Major lagoon in Istanbul needs restoration: Expert
Turkey marked World Water Day on March 22, an occasion that aims to raise awareness about the limited resource as a water-stressed country where the growing threat of global warming and environmental pollution to the ecosystem looms, with events that drew attention to the chronic problem.
In an event held in Istanbul, a prominent academic drew attention to the latest state of Lake Küçükçekmece, a major lagoon located on the far west of the European side of the Turkish metropolis, stressing the need for serious restoration efforts for the lake.
Highlighting that the population around the lake is 1.5 million nowadays while it was only 850 during the 1930s, Professor Meriç Albay underlined that there is a major pressure on the ecosystem and that only a few species diversity remains today.
Emphasizing the urgent need for restoration of the lake, the expert also noted that water management in Turkey should be reconsidered, unnecessary consumption in agriculture should be avoided, and the population in cities and water needs should be evaluated together.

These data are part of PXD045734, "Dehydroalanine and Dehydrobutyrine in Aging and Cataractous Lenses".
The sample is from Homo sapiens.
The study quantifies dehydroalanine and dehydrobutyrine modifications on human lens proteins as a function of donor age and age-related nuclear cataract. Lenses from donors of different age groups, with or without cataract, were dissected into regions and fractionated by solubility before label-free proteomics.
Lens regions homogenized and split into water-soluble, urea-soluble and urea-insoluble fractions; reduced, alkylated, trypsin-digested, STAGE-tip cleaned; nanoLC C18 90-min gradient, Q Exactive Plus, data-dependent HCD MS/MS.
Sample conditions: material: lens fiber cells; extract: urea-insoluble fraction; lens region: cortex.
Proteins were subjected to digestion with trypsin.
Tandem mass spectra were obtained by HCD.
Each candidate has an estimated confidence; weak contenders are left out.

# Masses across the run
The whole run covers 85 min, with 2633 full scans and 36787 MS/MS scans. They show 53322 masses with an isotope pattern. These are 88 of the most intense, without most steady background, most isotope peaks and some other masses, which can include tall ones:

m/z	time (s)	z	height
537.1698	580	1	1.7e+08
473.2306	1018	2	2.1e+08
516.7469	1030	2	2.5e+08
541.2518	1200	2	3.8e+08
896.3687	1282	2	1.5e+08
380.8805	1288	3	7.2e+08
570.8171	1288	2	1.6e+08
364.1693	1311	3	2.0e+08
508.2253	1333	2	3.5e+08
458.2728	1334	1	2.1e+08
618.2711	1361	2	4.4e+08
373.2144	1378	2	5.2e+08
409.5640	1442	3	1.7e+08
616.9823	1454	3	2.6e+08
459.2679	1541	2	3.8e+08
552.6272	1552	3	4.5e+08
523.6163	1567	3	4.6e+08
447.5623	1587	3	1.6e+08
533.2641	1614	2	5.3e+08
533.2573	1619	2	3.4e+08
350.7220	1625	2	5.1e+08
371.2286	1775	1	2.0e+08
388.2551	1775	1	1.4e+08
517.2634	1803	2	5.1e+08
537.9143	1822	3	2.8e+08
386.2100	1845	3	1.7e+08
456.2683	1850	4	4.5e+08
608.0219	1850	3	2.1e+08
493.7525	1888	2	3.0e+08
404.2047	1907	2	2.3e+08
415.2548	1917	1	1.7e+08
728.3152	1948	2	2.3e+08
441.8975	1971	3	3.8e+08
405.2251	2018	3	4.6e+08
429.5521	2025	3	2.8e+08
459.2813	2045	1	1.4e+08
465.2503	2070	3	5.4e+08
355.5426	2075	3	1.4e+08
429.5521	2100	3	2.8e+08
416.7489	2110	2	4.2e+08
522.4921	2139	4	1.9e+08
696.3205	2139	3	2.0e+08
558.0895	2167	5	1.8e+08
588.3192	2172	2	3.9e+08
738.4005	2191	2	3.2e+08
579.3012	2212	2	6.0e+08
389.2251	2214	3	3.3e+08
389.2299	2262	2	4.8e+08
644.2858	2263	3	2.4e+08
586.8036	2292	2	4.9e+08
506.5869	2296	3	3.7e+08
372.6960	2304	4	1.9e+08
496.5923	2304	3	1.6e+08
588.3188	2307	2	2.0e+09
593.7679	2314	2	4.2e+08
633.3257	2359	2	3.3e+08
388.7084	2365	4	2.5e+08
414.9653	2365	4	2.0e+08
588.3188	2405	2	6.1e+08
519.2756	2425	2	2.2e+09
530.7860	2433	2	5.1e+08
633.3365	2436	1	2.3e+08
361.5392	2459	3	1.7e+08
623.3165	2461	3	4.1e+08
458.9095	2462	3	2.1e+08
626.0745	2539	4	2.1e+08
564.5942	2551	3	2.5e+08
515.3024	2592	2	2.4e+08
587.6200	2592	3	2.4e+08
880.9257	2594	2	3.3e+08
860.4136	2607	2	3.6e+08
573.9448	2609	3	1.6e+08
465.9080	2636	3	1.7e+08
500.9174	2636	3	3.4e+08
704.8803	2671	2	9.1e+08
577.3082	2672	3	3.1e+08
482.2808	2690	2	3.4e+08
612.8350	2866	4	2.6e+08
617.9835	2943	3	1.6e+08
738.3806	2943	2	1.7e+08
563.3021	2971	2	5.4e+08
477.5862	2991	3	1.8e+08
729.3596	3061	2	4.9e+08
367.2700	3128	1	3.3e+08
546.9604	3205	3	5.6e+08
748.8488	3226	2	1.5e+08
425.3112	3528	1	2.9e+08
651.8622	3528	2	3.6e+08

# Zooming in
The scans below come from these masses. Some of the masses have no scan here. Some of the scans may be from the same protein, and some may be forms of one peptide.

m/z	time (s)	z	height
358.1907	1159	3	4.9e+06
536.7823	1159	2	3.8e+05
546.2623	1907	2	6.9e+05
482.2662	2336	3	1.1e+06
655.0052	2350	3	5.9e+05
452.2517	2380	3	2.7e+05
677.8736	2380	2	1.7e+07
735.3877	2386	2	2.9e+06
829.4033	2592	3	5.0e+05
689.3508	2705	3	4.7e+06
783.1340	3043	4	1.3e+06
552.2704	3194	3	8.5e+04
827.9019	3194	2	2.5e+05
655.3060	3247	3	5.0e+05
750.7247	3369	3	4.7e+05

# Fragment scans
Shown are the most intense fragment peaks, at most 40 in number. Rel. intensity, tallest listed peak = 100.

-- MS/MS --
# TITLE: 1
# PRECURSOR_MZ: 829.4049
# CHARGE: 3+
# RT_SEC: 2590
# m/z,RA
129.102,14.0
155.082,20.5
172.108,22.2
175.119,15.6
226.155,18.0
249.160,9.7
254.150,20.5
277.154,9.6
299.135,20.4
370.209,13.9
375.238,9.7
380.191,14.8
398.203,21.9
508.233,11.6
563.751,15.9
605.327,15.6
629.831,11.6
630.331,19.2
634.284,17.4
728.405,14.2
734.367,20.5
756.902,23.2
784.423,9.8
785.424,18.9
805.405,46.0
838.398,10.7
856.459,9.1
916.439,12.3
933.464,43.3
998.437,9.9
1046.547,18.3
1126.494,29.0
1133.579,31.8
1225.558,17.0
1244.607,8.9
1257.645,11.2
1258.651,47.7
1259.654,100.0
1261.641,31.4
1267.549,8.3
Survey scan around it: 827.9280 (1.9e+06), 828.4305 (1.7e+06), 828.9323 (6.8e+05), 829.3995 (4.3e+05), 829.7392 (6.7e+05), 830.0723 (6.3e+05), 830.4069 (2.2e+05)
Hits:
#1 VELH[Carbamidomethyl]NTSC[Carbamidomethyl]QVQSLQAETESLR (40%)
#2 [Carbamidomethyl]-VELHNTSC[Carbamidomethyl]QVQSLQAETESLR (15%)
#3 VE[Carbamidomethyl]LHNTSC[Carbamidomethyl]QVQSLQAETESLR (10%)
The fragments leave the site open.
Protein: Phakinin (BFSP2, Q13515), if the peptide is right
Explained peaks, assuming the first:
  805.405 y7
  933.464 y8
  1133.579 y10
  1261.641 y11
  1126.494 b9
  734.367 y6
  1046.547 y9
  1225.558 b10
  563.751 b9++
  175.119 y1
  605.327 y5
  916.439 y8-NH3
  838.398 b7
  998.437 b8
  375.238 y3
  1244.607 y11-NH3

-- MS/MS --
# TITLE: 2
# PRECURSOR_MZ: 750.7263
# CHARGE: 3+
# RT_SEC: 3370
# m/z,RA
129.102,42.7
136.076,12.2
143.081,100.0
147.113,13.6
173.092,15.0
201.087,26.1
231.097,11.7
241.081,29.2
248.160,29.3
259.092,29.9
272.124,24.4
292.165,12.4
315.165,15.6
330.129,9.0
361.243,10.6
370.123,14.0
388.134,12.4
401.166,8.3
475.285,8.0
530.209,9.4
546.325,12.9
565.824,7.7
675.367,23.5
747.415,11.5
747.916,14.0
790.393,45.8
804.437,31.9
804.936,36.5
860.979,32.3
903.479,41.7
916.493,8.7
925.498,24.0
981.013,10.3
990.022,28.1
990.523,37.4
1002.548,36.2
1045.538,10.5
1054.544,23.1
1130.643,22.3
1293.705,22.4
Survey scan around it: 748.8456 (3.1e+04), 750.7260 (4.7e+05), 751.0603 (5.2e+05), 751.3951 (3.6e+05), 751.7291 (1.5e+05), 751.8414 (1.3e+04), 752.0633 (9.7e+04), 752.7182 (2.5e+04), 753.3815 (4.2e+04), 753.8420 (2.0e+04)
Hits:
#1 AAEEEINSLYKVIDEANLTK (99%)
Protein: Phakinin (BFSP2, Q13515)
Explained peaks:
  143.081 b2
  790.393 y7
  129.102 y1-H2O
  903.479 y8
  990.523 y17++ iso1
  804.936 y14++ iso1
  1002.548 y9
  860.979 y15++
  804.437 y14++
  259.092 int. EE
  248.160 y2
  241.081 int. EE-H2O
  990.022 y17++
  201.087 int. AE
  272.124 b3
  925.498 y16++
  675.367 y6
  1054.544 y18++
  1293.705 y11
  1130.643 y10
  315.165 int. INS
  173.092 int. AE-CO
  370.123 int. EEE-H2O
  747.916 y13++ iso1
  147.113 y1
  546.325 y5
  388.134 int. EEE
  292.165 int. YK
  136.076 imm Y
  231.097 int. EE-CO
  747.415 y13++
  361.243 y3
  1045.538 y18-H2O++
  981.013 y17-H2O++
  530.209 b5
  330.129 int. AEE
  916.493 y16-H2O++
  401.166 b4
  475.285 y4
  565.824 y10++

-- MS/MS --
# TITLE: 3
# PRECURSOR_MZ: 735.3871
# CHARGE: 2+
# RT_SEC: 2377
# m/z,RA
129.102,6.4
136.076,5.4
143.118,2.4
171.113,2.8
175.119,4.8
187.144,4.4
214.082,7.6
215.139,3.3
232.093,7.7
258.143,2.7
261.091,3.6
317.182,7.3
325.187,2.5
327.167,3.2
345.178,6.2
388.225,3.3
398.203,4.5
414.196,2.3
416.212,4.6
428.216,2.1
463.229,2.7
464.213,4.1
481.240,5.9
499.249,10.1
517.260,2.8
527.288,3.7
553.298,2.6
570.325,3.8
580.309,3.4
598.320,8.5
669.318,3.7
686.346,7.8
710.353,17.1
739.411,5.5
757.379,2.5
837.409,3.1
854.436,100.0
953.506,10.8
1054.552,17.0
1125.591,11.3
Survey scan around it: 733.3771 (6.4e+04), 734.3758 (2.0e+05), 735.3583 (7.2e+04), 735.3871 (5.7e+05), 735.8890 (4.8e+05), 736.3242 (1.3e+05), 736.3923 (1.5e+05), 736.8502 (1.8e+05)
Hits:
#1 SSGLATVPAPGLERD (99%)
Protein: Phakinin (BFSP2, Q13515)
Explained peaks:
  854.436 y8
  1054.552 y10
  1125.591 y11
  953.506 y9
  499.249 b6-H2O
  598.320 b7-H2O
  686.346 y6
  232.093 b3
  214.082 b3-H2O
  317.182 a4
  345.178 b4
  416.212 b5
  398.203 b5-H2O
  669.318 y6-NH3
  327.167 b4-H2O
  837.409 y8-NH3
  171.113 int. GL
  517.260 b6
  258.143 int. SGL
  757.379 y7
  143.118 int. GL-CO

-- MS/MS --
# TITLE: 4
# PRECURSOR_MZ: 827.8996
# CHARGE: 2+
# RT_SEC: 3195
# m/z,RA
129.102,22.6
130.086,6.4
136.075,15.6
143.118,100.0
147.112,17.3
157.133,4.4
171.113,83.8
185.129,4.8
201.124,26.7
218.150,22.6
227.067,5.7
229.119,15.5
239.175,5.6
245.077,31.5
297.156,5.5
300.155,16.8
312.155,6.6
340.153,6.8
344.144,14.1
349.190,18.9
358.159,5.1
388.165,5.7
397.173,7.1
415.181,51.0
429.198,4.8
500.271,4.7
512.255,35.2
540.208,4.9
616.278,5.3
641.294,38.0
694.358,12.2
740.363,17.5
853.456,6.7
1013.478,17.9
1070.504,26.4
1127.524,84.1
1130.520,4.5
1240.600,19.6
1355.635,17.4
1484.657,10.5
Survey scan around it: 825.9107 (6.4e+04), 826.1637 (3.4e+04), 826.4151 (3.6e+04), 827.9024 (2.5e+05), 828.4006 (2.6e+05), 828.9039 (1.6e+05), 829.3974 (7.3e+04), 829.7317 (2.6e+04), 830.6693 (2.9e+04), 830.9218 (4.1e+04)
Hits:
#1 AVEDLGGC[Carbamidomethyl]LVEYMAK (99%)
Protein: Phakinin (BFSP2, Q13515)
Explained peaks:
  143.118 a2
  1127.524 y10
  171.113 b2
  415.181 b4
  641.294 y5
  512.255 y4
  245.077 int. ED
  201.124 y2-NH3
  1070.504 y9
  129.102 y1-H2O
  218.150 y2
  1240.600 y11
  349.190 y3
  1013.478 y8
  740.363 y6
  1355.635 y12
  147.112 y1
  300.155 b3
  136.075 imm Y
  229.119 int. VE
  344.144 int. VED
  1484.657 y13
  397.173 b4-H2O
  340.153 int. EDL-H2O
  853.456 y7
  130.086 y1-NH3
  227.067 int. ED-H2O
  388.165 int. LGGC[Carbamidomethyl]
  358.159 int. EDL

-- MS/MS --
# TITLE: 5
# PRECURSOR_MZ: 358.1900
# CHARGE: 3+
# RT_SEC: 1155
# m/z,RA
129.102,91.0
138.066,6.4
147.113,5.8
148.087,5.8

“It should not grow beyond measure. You should be proud of quality, not population,” the academic said.
Stating that industrialization in Istanbul is one of the fundamental causes of pollution and that the method called deep discharge does not work, Meriç noted the marine mucilage seen in the Marmara Sea last year might reappear due to this reason.
Meanwhile, pollution in Lake Küçükçekmece is concerning both authorities and experts, while a piece of good news came about a lake located in the Elmalı district of Antalya, a Mediterranean province in Turkey.
Lake Avlan, once known as a famous wetland in the region but narrowly escaped drought last year due to increasing temperature and lack of rainfall, is now a frequent destination for migratory birds again, including new species.
Hope for the future of the lake was about to fade, but it holds water again thanks to heavy rainfall in recent weeks.
Two bird species, blackhead gull and flamingo, were seen for the first time in the region, along with dozens of bird species, during the birdwatching event held around the lake by professional bird watcher Ömer Harpcı.
Turkey’s lakes and other major water resources tend to decrease or even disappear in recent years, mostly due to global climate change.
As one of the latest disturbing developments, lakes in Turkey’s southwestern province of Konya have almost dried up due to years of low rainfall caused by global warming.
Illegal irrigation also was blamed for the drying up of lakes in the Konya Plain, known as the country’s breadbasket.